People working together


“Many students cringe and groan when told that they will need to work in a group. However, group work has been found to be good for students and good for teachers. Employers want college graduates to have developed teamwork skills. Additionally, students who participate in collaborative learning get better grades, are more satisfied with their education, and are more likely to remain in college.” – Alison Burke


Complex Decision Making

Effective group assignments simply give groups a set of data and require them to make a difficult decision, much like a courtroom jury is given a great deal of complex information and asked to render a “guilty or not guilty” decision.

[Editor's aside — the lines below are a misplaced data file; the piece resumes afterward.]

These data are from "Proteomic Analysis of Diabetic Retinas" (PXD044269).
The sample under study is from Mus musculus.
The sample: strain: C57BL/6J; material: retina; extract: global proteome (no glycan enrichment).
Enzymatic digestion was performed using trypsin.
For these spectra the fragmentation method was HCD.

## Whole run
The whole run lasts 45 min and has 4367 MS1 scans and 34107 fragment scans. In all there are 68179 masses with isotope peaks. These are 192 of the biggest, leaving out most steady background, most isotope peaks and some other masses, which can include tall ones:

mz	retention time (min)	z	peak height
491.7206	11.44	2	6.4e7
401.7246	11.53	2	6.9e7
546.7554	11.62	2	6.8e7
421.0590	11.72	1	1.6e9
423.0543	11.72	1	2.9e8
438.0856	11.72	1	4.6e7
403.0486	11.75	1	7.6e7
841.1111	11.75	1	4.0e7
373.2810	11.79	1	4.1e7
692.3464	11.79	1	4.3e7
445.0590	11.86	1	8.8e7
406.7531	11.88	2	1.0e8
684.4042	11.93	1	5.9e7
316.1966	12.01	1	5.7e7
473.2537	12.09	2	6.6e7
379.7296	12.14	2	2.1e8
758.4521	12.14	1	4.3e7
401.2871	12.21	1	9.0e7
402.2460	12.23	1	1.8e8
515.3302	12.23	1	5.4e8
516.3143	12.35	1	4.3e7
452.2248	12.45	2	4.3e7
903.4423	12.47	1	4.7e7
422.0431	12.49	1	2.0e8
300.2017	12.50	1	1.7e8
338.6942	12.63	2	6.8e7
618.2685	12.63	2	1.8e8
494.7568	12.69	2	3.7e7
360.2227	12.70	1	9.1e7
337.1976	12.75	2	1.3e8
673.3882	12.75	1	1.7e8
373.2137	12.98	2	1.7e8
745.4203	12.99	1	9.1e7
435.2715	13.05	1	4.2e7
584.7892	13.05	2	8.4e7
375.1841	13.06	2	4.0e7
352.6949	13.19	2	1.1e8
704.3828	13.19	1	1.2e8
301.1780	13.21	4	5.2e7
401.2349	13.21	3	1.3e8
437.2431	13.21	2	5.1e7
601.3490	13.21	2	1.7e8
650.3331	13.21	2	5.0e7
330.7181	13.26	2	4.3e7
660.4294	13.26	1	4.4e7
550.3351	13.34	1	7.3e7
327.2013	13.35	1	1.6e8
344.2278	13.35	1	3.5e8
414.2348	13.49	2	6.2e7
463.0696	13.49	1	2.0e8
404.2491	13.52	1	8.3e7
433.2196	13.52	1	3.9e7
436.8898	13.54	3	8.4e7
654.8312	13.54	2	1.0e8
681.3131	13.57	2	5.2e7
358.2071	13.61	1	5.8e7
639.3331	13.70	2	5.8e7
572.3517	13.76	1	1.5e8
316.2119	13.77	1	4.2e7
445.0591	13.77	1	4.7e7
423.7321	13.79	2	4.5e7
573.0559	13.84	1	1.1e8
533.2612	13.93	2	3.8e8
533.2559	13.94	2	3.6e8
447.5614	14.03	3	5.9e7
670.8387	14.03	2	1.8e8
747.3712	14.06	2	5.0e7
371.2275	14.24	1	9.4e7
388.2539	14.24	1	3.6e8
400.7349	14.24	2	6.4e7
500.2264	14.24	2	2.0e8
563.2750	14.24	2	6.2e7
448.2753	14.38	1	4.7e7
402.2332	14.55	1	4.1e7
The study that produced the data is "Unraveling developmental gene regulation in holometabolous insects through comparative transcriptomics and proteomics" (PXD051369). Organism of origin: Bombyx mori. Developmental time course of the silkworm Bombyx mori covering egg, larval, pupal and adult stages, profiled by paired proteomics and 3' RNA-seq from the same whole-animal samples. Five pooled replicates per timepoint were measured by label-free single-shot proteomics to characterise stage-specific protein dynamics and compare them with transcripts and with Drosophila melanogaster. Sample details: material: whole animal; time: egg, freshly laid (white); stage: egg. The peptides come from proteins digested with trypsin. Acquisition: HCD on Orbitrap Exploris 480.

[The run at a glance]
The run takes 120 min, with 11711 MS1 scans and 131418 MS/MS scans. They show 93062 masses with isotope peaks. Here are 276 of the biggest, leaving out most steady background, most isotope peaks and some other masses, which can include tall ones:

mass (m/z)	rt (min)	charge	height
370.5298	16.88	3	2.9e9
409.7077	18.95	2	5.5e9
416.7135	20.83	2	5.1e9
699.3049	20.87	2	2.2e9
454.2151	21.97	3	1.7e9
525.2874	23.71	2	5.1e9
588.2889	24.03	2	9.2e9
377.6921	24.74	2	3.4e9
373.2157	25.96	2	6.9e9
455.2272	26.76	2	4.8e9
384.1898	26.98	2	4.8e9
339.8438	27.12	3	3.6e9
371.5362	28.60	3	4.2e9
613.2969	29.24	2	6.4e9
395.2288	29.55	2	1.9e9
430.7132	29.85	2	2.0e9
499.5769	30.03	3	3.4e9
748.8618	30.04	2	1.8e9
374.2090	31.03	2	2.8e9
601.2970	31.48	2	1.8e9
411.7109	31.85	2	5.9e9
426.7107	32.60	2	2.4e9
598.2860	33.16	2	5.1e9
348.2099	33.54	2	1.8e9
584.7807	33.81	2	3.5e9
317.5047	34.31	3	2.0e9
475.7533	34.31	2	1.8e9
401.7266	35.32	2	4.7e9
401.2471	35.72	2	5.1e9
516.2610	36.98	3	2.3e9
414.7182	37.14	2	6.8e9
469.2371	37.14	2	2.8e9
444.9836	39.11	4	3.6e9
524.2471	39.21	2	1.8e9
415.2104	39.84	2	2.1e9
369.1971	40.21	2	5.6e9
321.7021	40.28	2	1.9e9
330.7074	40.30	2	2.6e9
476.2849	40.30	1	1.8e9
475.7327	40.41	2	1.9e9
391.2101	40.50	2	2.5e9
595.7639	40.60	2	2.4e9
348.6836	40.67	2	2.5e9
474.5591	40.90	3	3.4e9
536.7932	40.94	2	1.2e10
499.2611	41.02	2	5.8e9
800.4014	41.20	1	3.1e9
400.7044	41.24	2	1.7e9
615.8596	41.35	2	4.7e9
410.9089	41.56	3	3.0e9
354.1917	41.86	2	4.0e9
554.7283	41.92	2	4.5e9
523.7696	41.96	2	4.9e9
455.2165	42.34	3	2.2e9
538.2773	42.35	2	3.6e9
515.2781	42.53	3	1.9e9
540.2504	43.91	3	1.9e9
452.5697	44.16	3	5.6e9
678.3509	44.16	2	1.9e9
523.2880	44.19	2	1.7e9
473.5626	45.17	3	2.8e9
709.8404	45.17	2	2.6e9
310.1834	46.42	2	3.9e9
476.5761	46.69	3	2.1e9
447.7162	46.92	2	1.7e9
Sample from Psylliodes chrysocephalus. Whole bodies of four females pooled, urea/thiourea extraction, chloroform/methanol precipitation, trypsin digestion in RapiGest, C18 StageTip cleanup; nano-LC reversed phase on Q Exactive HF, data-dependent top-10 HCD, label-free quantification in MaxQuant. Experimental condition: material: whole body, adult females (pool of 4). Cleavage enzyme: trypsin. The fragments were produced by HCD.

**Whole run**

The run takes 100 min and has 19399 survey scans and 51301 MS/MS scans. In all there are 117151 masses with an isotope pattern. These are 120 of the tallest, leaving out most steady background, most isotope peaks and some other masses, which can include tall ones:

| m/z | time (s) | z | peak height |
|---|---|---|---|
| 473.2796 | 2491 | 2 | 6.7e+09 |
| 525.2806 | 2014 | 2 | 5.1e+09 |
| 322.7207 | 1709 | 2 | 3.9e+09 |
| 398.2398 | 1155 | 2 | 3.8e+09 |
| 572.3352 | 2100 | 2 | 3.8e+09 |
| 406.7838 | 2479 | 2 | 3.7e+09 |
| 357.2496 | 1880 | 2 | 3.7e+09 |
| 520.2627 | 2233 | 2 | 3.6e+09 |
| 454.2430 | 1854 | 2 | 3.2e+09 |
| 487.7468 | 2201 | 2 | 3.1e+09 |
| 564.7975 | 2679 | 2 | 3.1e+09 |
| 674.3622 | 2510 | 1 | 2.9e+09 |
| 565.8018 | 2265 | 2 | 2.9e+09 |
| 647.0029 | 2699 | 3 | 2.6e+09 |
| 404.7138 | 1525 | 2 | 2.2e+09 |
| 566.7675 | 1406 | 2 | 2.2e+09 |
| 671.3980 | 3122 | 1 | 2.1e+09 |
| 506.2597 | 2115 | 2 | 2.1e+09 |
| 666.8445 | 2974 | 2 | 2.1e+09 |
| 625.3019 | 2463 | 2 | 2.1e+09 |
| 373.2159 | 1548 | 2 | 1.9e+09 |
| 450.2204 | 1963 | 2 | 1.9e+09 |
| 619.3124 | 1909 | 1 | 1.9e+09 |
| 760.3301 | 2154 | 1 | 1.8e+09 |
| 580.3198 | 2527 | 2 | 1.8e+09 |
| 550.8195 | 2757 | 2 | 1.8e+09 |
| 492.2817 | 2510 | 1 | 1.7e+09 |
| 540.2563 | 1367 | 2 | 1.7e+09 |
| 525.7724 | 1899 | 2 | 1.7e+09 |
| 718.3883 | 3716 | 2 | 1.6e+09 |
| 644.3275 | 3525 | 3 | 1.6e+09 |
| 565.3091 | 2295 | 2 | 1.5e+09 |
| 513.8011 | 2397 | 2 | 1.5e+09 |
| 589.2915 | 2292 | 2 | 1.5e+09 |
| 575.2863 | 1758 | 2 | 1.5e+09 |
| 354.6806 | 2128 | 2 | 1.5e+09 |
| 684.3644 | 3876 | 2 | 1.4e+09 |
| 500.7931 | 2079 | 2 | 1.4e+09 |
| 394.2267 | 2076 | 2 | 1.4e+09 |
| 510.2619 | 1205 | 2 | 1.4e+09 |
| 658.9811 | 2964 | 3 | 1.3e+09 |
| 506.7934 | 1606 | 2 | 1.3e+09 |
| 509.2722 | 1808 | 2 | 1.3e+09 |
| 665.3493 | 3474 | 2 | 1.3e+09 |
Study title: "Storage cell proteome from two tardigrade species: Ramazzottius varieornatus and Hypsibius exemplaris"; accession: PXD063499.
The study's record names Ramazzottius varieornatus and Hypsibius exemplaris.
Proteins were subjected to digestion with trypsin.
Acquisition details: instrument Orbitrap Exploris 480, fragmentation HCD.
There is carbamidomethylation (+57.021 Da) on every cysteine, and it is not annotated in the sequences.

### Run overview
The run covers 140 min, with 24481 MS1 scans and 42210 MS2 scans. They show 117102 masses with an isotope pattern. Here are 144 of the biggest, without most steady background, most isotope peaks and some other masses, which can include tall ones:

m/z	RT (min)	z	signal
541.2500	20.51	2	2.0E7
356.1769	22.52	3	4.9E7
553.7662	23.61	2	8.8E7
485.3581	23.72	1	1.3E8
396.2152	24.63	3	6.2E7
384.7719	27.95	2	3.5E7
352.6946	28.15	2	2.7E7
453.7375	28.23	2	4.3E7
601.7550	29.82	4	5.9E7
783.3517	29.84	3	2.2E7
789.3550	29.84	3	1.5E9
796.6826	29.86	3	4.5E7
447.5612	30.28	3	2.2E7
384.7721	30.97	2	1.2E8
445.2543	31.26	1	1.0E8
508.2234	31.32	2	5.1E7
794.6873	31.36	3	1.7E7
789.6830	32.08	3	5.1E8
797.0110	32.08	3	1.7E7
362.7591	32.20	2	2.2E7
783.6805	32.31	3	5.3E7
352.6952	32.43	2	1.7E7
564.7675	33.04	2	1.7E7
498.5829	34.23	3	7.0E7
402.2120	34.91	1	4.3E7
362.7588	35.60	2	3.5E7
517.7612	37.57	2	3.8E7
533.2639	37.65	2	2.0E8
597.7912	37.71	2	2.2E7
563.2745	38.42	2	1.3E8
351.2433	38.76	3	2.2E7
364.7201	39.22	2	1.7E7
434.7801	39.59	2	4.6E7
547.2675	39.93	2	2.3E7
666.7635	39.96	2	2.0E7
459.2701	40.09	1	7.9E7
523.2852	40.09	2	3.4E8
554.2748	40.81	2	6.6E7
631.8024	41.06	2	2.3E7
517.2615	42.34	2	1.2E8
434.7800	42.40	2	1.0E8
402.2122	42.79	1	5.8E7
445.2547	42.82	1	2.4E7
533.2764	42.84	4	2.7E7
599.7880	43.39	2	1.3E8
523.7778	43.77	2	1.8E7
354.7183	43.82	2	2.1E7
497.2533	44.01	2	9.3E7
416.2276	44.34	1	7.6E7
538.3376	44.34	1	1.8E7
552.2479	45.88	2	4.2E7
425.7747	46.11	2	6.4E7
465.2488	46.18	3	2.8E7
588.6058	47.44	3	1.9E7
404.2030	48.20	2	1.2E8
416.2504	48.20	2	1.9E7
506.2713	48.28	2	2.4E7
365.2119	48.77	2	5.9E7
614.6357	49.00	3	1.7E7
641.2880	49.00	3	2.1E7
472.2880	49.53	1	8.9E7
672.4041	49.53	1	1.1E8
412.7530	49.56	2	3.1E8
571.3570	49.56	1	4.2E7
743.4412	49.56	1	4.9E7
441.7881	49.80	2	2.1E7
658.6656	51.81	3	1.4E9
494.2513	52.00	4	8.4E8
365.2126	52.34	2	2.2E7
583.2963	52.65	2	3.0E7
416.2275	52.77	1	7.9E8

Complex Problem Solving

Ask students to solve a problem to complex for them to solve individually, a problem that requires them to tap into their collective knowledge and talents, requiring joint effort (eg prepare for a product launch, redesign a nearby derelict urban site or role-play a public inquiry)

Assign Roles

By assigning specific roles to students you help ensure that everyone is participating. Asking students to draw on the diverse skills in the group (for example, a strong organizer who finds oral presentations difficult or someone with statistical skills who writes grammatically incorrect English) and provide evidence they have done so.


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